January 19, 2015
By Marc Bussanich
New York, NY—One day after the Teamsters Union and the attorney for the Southern District of New York filed an application with a chief judge in the district requesting an end of decades of government oversight of the union, their president traveled to New York to swear in the winning slate of Local 237, the biggest Teamsters union in the country.
James P. Hoffa traveled to New York from Washington, D.C. on Thursday morning on Amtrak’s Acela high-speed train to congratulate and swear in Local 237’s president, Greg Floyd, for another five-year term.
In the accompanying video interview, we asked Mr. Hoffa the significance of the agreement between Preet Bharara, the U.S. Attorney General for the Southern District, and the Teamsters.
“It’s a tremendous milestone. When I first became president in 1999 I vowed and told the members that I would get rid of government [oversight]. This union is clean of corruption. It’s hardworking, and it’s addressing the issue of income inequality, the very issue that America has to address,” said Hoffa.
Numerous elected officials attended the swearing-in ceremony, including U.S. Senator Chuck Schumer, who said that income inequality is getting worse in the country and that the only way to reverse it is an expansion of organized labor.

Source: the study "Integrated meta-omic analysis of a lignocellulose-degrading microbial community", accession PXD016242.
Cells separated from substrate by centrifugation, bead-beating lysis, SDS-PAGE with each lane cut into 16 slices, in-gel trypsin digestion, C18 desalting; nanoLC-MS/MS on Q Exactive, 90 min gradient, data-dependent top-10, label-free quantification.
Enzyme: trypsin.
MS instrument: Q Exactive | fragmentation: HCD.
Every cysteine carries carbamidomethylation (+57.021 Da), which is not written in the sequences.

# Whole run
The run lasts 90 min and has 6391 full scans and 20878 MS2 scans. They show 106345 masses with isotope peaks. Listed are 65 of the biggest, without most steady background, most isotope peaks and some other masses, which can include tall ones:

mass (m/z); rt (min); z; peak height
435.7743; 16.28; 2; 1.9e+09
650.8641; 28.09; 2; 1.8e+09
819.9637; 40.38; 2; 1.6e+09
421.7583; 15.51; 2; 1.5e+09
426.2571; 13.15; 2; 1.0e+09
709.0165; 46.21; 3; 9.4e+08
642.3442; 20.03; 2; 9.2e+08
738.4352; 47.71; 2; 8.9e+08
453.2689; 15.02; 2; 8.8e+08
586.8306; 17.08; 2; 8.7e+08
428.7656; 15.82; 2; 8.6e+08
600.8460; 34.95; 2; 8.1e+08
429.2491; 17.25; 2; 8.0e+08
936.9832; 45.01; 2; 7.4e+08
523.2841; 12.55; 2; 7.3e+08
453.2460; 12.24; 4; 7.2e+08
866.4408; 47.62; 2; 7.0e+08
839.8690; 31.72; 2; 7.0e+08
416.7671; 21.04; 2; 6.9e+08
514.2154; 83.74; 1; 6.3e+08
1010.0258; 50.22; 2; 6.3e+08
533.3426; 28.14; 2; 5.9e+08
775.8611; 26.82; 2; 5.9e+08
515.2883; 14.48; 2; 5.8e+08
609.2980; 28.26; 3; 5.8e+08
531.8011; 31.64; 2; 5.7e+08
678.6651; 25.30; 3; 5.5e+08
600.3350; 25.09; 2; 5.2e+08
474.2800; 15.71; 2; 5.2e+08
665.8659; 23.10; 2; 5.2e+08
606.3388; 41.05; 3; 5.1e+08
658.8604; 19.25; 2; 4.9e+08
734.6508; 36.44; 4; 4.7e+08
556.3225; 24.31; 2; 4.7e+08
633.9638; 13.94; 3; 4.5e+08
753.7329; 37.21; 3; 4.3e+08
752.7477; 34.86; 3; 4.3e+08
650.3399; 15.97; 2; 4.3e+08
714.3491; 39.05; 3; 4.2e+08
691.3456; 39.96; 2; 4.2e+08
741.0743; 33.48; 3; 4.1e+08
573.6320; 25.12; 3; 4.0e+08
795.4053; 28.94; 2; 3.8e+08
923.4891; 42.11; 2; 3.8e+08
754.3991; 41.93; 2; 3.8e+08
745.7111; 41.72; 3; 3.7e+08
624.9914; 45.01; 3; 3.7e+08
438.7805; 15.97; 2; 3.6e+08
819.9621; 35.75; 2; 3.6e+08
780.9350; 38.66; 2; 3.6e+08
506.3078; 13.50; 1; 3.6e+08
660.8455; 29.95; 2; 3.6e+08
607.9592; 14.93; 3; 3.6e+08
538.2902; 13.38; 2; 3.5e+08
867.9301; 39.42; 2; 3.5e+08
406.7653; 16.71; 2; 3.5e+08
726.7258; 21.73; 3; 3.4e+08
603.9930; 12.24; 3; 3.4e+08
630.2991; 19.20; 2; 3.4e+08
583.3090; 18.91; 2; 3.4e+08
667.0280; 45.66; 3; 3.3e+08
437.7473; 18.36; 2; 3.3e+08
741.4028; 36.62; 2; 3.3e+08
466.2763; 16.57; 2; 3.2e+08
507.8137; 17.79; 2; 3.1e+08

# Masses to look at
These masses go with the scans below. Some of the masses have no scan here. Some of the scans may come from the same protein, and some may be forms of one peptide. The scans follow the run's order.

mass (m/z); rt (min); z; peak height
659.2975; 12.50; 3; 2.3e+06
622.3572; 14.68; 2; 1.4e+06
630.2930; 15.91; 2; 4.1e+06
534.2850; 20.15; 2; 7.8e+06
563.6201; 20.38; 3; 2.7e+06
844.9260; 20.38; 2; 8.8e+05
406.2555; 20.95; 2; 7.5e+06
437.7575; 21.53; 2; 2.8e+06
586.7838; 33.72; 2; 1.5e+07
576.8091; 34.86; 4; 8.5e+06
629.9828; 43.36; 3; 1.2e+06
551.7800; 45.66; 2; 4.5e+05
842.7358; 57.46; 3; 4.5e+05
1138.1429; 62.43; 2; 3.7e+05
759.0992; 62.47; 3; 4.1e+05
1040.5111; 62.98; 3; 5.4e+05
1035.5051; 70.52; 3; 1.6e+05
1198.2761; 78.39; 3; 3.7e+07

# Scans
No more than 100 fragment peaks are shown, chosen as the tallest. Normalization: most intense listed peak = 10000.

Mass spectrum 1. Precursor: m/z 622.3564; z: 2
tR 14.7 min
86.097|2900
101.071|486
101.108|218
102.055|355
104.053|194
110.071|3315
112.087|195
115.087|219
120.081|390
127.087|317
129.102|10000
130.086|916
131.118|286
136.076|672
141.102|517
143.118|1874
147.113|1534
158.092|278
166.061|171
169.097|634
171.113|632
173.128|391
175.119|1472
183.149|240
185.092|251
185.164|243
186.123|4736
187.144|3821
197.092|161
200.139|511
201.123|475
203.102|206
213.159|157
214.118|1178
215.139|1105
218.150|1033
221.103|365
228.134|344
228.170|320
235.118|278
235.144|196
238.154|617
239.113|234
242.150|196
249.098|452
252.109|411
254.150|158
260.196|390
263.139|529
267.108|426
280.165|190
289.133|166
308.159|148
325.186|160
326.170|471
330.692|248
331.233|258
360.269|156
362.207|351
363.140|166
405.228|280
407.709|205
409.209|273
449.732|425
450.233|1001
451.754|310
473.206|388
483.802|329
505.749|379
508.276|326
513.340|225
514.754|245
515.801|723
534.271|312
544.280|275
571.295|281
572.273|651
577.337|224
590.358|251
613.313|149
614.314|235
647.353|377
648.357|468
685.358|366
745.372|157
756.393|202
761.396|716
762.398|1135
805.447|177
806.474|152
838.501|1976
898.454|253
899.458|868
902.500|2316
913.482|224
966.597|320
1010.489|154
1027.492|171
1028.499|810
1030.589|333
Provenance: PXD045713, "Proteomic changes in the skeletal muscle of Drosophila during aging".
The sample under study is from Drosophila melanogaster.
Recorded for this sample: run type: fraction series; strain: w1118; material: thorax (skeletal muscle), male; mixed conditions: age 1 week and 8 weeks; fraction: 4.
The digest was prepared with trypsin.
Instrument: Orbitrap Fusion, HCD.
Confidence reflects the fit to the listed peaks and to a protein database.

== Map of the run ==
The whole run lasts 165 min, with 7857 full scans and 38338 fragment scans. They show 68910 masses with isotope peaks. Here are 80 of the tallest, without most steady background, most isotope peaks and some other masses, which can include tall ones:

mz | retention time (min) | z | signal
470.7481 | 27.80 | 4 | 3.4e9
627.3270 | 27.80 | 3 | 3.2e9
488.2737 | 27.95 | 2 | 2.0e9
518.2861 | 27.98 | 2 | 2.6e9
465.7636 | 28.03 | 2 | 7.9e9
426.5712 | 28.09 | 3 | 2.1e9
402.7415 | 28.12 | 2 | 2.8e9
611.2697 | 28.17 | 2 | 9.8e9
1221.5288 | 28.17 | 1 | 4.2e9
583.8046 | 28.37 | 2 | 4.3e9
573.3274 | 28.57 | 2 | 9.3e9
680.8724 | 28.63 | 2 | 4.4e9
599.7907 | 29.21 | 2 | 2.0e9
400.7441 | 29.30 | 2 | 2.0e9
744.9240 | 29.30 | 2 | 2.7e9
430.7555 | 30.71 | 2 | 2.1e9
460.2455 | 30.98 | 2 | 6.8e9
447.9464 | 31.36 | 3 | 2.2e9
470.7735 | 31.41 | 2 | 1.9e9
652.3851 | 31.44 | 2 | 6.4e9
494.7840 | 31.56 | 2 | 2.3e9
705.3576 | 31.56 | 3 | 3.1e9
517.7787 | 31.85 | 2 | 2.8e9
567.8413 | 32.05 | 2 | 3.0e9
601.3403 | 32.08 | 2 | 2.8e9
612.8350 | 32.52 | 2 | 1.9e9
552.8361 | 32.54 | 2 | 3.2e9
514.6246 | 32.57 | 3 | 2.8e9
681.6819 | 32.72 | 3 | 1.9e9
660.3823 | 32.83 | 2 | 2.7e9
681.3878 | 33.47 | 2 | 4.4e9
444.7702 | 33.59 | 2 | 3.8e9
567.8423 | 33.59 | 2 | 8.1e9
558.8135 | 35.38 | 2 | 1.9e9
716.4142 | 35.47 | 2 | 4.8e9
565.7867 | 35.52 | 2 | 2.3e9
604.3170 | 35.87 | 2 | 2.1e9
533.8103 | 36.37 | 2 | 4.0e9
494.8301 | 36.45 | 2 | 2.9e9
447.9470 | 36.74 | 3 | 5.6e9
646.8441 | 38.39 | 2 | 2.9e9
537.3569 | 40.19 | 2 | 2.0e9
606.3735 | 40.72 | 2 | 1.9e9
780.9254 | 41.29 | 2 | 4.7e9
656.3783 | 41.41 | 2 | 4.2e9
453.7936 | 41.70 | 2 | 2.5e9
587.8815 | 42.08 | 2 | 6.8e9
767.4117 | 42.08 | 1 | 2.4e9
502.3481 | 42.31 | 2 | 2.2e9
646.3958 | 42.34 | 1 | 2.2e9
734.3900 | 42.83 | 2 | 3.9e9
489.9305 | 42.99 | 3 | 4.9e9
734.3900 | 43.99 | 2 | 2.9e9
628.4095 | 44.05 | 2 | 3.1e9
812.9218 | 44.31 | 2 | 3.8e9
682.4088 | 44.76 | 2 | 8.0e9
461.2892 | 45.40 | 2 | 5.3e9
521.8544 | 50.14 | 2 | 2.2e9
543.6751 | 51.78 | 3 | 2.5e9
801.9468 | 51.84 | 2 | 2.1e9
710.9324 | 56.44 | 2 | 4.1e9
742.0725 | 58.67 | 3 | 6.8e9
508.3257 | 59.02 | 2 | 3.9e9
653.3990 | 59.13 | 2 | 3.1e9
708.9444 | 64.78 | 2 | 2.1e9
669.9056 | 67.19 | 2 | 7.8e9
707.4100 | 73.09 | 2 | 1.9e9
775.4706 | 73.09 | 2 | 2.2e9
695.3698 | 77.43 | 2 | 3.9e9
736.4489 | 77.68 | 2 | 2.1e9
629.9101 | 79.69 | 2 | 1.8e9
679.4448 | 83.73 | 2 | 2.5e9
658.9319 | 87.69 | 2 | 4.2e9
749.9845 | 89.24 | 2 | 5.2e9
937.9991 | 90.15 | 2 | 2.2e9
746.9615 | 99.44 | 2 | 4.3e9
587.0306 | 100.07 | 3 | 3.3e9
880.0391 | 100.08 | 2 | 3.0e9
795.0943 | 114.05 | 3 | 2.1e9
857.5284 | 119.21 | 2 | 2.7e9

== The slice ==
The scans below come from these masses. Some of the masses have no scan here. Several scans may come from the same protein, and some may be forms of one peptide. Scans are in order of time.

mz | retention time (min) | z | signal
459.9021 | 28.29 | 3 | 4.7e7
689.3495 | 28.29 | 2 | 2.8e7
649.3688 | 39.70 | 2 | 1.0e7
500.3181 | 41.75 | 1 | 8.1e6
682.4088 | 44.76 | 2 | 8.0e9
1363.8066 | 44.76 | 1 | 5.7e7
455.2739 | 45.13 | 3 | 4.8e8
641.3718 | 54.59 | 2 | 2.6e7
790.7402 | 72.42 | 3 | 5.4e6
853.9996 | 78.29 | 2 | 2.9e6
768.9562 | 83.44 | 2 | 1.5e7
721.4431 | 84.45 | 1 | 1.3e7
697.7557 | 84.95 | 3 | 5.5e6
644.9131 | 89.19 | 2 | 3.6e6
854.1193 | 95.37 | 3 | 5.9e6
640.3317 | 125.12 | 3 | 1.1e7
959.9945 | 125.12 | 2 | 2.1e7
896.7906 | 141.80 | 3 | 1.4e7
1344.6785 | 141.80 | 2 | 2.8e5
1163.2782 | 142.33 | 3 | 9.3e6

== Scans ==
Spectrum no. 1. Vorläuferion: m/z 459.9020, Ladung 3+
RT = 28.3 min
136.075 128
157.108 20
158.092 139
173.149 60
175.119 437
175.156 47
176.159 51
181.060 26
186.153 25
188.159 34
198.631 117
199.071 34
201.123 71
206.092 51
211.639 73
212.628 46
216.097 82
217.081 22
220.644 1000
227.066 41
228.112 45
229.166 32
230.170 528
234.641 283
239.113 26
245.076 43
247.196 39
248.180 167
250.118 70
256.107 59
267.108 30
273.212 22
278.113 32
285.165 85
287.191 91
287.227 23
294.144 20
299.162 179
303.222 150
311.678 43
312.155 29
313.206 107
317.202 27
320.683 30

Mr. Hoffa concurred with Senator Schumer.
“The President of the United States raised it in his inaugural address; he will raise it again in his State of the Union. But the question is how do we solve it, and the answer is organized labor. Here in New York where you have such [union] density—people here are successful, you don’t have as much income inequality here. But across the country the right wing is discouraging unions, but we need to have stronger unions because they will address income inequality,” Hoffa said.
Now that Republicans have taken over both the House and Senate, we asked Mr. Hoffa if there’s any hope for organized labor this year.
“I hope that the President talks about income inequality, but most of all I want the President to say the word ‘union.’ Because how do you get there? We can all say we’re worried about income inequality but what do we do about it? What do we do that basically says, ‘We’re going to do something, we’re going to empower labor unions, we’re going to empower people to join together to have a better life.’ If we don’t do that, just saying it is not enough, we got to find a way to do that, and unions, organized labor and collective bargaining are all ways to do that,” said Hoffa.